And they certainly suffer because of the attrition, but also because those who are physically able to perform have not performed well and because the team's reserve strength is so shallow, you can see right down to the bottom of the National League East. The Mets are not headed to that depth, no matter the gravity of their situation.
But a fourth-place finish hardly seems out of the question.
From an overall standpoint, the team's standing is surprising in contradicting ways. The Mets could have fallen out of contention because of all the injuries, but haven't. At the same time, their tendency to play games scarred by unsound fundamentals -- before and since the spate of injuries -- is greater than anyone could have anticipated, and it has cost them at least a half-dozen games.
The injuries aren't so many that they camouflage the mistakes.
Team MVP: A temptation exists to characterize David Wright as the Mets' MVP by default. And probably, had Carlos Beltran continued to produce as he had before his knee undermined his performance, he would have warranted this unofficial designation. But for all his struggles, Wright leads the team in runs, RBIs, doubles, triples, stolen bases and walks. And he and Alex Cora serve as the team's conscience and spokesmen.
Call him "Ace": No debating this. Johan Santana is the Mets' primary starting pitcher, even though his more recent work hardly has been comparable to his performance in his first 10 starts. Without him, the Mets could be competing with the Nationals for last place.
Greatest strength: To identify one aspect of the Mets as a strength is impossible. Their winning percentage is below par because the batting order disappears from time to time, the rotation is inconsistent, and so too the bullpen. The defense is prone to make grand misplays and bunch its mistakes. And the bench was markedly thin before so many front-line players were disabled.
Biggest problem: The injuries have been overwhelming and undermining on a team that lacked depth before the first disabled list assignment. No team can survive the loss of its leadoff man, No. 3 hitter, primary slugger, shortstop, center fielder, primary setup reliever and two starting pitchers. And few teams make so many fundamental mistakes.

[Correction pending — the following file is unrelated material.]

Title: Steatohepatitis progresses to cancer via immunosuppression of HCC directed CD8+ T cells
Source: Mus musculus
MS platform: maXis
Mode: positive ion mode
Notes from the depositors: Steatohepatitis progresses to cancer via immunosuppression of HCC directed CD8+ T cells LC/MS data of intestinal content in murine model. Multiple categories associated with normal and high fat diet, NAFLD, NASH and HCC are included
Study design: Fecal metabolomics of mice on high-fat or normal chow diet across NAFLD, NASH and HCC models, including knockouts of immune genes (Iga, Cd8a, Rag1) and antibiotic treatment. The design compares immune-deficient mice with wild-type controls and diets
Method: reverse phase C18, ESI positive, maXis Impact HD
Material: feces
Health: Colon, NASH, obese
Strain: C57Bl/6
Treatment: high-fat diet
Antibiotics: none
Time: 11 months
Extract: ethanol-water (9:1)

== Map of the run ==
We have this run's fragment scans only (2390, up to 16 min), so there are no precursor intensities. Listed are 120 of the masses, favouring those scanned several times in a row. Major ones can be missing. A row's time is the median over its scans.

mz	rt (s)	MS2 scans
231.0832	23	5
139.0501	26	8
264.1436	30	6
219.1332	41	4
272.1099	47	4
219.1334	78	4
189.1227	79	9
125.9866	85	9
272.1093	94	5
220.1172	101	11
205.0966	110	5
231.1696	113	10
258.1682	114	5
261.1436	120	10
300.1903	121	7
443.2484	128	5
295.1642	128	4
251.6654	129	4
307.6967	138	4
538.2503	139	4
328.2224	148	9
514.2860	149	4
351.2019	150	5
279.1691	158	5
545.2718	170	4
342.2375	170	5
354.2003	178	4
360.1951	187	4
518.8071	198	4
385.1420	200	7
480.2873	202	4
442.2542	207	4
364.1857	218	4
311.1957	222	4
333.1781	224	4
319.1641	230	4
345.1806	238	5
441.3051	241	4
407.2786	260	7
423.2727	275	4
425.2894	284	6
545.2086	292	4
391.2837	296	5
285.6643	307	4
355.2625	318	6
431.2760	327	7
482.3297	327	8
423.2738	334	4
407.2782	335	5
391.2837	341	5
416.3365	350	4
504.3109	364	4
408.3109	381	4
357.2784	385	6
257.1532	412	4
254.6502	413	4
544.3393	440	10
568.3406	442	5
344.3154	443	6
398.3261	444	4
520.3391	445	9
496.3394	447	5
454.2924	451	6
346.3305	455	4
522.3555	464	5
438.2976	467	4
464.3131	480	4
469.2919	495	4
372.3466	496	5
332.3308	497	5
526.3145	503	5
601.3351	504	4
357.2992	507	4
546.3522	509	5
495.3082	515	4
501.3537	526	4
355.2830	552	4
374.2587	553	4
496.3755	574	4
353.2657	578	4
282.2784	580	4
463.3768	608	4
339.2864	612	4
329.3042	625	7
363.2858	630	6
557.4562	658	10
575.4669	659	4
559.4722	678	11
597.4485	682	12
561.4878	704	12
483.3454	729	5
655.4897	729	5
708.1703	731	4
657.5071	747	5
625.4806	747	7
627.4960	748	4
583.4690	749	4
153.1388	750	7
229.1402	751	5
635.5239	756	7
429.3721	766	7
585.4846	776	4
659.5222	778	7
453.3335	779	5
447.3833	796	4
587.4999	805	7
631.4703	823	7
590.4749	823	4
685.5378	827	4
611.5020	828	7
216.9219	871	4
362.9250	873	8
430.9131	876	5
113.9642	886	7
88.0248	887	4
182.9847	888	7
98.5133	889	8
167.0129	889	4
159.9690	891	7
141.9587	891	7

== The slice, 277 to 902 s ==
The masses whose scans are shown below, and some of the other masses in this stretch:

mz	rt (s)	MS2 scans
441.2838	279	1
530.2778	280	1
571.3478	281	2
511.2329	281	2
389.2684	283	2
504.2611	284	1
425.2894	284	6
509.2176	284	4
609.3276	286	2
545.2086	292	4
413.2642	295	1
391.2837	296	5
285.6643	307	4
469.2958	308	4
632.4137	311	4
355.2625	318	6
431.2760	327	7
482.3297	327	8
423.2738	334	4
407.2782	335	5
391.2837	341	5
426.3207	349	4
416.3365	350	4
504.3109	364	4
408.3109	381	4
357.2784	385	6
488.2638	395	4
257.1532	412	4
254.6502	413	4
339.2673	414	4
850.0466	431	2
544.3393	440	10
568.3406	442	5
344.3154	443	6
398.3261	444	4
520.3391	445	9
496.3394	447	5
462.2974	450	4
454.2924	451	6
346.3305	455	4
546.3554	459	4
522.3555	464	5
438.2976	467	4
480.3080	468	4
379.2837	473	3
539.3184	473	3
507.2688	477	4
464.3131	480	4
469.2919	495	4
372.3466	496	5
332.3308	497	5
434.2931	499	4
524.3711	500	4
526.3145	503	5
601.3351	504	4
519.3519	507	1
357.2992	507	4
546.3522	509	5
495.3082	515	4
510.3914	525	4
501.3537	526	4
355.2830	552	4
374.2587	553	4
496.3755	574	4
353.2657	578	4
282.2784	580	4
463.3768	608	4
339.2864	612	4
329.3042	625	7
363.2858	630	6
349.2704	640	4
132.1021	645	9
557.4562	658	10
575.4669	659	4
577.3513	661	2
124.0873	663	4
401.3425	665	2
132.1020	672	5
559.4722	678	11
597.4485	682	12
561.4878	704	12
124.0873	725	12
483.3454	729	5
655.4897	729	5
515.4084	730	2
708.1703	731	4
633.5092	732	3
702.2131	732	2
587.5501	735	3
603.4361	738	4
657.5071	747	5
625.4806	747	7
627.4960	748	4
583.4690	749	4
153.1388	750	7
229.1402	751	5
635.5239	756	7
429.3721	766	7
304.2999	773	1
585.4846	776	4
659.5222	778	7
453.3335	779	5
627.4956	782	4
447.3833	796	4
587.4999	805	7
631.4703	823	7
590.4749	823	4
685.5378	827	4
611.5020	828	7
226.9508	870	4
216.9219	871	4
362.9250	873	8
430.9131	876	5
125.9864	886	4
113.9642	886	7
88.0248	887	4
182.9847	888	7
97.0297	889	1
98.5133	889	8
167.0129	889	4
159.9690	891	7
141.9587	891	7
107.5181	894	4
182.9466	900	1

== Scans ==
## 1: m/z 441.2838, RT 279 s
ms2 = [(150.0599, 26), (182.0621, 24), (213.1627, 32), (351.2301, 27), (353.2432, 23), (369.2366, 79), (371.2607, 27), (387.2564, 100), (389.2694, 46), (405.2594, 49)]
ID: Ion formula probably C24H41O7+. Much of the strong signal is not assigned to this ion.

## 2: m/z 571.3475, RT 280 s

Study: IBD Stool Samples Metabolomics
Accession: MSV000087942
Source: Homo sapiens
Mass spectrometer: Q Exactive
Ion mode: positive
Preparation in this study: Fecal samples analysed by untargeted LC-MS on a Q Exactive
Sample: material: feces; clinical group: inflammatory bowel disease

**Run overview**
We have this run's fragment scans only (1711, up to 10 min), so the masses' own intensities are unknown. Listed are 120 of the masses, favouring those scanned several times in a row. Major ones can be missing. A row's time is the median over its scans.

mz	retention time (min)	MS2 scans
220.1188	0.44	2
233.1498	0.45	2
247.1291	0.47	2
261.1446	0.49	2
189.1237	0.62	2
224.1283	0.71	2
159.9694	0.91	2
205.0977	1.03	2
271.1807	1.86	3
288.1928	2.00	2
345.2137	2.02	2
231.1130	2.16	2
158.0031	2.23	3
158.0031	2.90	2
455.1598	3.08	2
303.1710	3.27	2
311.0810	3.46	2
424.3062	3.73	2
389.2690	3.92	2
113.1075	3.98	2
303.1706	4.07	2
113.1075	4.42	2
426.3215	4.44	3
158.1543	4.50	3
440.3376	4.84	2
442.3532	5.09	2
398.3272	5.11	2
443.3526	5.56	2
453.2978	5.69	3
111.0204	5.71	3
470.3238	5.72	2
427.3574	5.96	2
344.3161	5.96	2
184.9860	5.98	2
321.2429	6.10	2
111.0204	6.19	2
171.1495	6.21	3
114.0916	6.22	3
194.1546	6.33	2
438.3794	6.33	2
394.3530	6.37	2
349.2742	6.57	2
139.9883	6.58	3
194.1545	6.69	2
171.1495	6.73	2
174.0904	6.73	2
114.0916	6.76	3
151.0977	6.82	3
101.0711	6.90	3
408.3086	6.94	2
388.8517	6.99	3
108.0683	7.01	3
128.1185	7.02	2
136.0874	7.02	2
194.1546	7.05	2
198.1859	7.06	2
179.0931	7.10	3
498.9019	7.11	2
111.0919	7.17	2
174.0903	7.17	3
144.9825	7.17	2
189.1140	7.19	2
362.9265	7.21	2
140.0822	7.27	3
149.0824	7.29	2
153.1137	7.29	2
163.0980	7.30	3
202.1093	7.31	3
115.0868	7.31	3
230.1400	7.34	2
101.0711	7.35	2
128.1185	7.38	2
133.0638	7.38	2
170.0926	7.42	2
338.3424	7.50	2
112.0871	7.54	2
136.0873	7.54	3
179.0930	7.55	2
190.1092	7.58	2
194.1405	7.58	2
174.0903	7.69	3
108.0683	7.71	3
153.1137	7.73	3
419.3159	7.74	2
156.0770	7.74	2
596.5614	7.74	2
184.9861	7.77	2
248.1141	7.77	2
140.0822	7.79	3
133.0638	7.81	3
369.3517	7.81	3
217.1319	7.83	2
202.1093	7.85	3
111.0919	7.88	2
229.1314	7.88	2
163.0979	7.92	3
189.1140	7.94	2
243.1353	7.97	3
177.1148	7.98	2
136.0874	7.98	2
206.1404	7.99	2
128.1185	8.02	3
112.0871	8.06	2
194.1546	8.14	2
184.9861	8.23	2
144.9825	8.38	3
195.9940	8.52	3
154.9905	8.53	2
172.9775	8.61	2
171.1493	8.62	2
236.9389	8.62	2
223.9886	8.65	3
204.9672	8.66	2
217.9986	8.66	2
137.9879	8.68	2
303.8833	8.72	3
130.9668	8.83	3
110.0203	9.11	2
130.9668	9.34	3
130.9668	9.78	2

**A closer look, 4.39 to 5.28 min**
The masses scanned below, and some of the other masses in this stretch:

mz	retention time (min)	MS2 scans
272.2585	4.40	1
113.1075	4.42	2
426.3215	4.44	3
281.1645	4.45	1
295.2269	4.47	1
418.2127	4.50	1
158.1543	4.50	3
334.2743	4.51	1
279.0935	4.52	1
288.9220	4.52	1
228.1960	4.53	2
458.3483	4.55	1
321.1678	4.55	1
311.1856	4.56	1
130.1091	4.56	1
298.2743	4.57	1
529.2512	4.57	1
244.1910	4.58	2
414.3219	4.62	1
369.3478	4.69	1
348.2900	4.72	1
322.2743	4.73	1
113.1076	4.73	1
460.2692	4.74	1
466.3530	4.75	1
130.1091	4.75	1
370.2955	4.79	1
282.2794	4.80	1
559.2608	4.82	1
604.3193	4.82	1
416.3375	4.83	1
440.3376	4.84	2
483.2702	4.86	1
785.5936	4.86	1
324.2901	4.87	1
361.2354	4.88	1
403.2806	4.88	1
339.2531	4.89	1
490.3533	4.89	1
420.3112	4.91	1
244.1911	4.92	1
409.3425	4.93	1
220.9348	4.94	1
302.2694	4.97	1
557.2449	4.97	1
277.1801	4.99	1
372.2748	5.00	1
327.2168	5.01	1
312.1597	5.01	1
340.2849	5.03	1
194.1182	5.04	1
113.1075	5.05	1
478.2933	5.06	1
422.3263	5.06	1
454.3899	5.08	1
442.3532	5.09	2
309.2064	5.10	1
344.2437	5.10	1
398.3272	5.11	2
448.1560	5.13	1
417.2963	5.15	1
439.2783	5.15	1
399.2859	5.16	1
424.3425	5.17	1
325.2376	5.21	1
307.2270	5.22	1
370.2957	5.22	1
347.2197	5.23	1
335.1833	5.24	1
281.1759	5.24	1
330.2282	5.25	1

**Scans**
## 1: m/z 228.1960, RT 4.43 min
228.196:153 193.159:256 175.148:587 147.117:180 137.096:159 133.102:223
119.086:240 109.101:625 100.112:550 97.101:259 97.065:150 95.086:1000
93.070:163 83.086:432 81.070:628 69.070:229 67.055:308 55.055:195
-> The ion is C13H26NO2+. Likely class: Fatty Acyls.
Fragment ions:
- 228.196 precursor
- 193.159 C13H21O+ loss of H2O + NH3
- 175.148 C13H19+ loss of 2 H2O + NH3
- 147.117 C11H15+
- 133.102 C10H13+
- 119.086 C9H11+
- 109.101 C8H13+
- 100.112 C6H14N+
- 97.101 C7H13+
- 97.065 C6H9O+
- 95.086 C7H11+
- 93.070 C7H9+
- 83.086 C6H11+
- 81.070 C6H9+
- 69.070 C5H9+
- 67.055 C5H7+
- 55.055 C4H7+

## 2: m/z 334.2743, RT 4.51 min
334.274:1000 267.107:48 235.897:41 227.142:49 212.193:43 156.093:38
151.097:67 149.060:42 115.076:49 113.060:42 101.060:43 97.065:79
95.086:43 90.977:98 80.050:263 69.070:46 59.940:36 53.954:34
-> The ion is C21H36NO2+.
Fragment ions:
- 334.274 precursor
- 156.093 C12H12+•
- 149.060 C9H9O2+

Greatest surprise: Omir Santos and Fernando Nieve provided more than anyone had anticipated before some reality set in. But the spike in Wright's strikeout total and conspicuous absence of home runs is stunning as well as troubling.
Team needs: Many. The Mets' thinking needs an adjustment, one that will deny entry to the self-fulfilling prophecy and reinforce the notion that throwing to the proper base, backing up throws, sliding, secondary leads, hitting cutoff men, signaling baserunners as they approach the plate and keeping the double play in order can offset other problems. A few home runs would be another desirable change.
He said it: "[A 6 1/2-game deficit] in 80 games isn't that tough. I've played them long enough to know that this team can beat you in a lot of different ways." -- Jeff Francoeur, after coming over from the Braves in a trade for Ryan Church
Mark your calendar: The Mets play 13 games -- the first seven at Citi Field -- against the Braves, Phillies, Marlins and Cubs, beginning Aug. 18. In the event they emerge as a contender, their season is likely to be determined in that sequence of games.
Fearless second-half prediction: Few Mets teams have been so prone to making so many fundamentally poor moves in the field and on the bases. That sort of problem doesn't usually disappear in the second half of a season. The disadvantage the Mets face may be too great for a flawed team to overcome even if all the missing pieces return by mid-August.
Marty Noble is a reporter for MLB.com. This story was not subject to the approval of Major League Baseball or its clubs.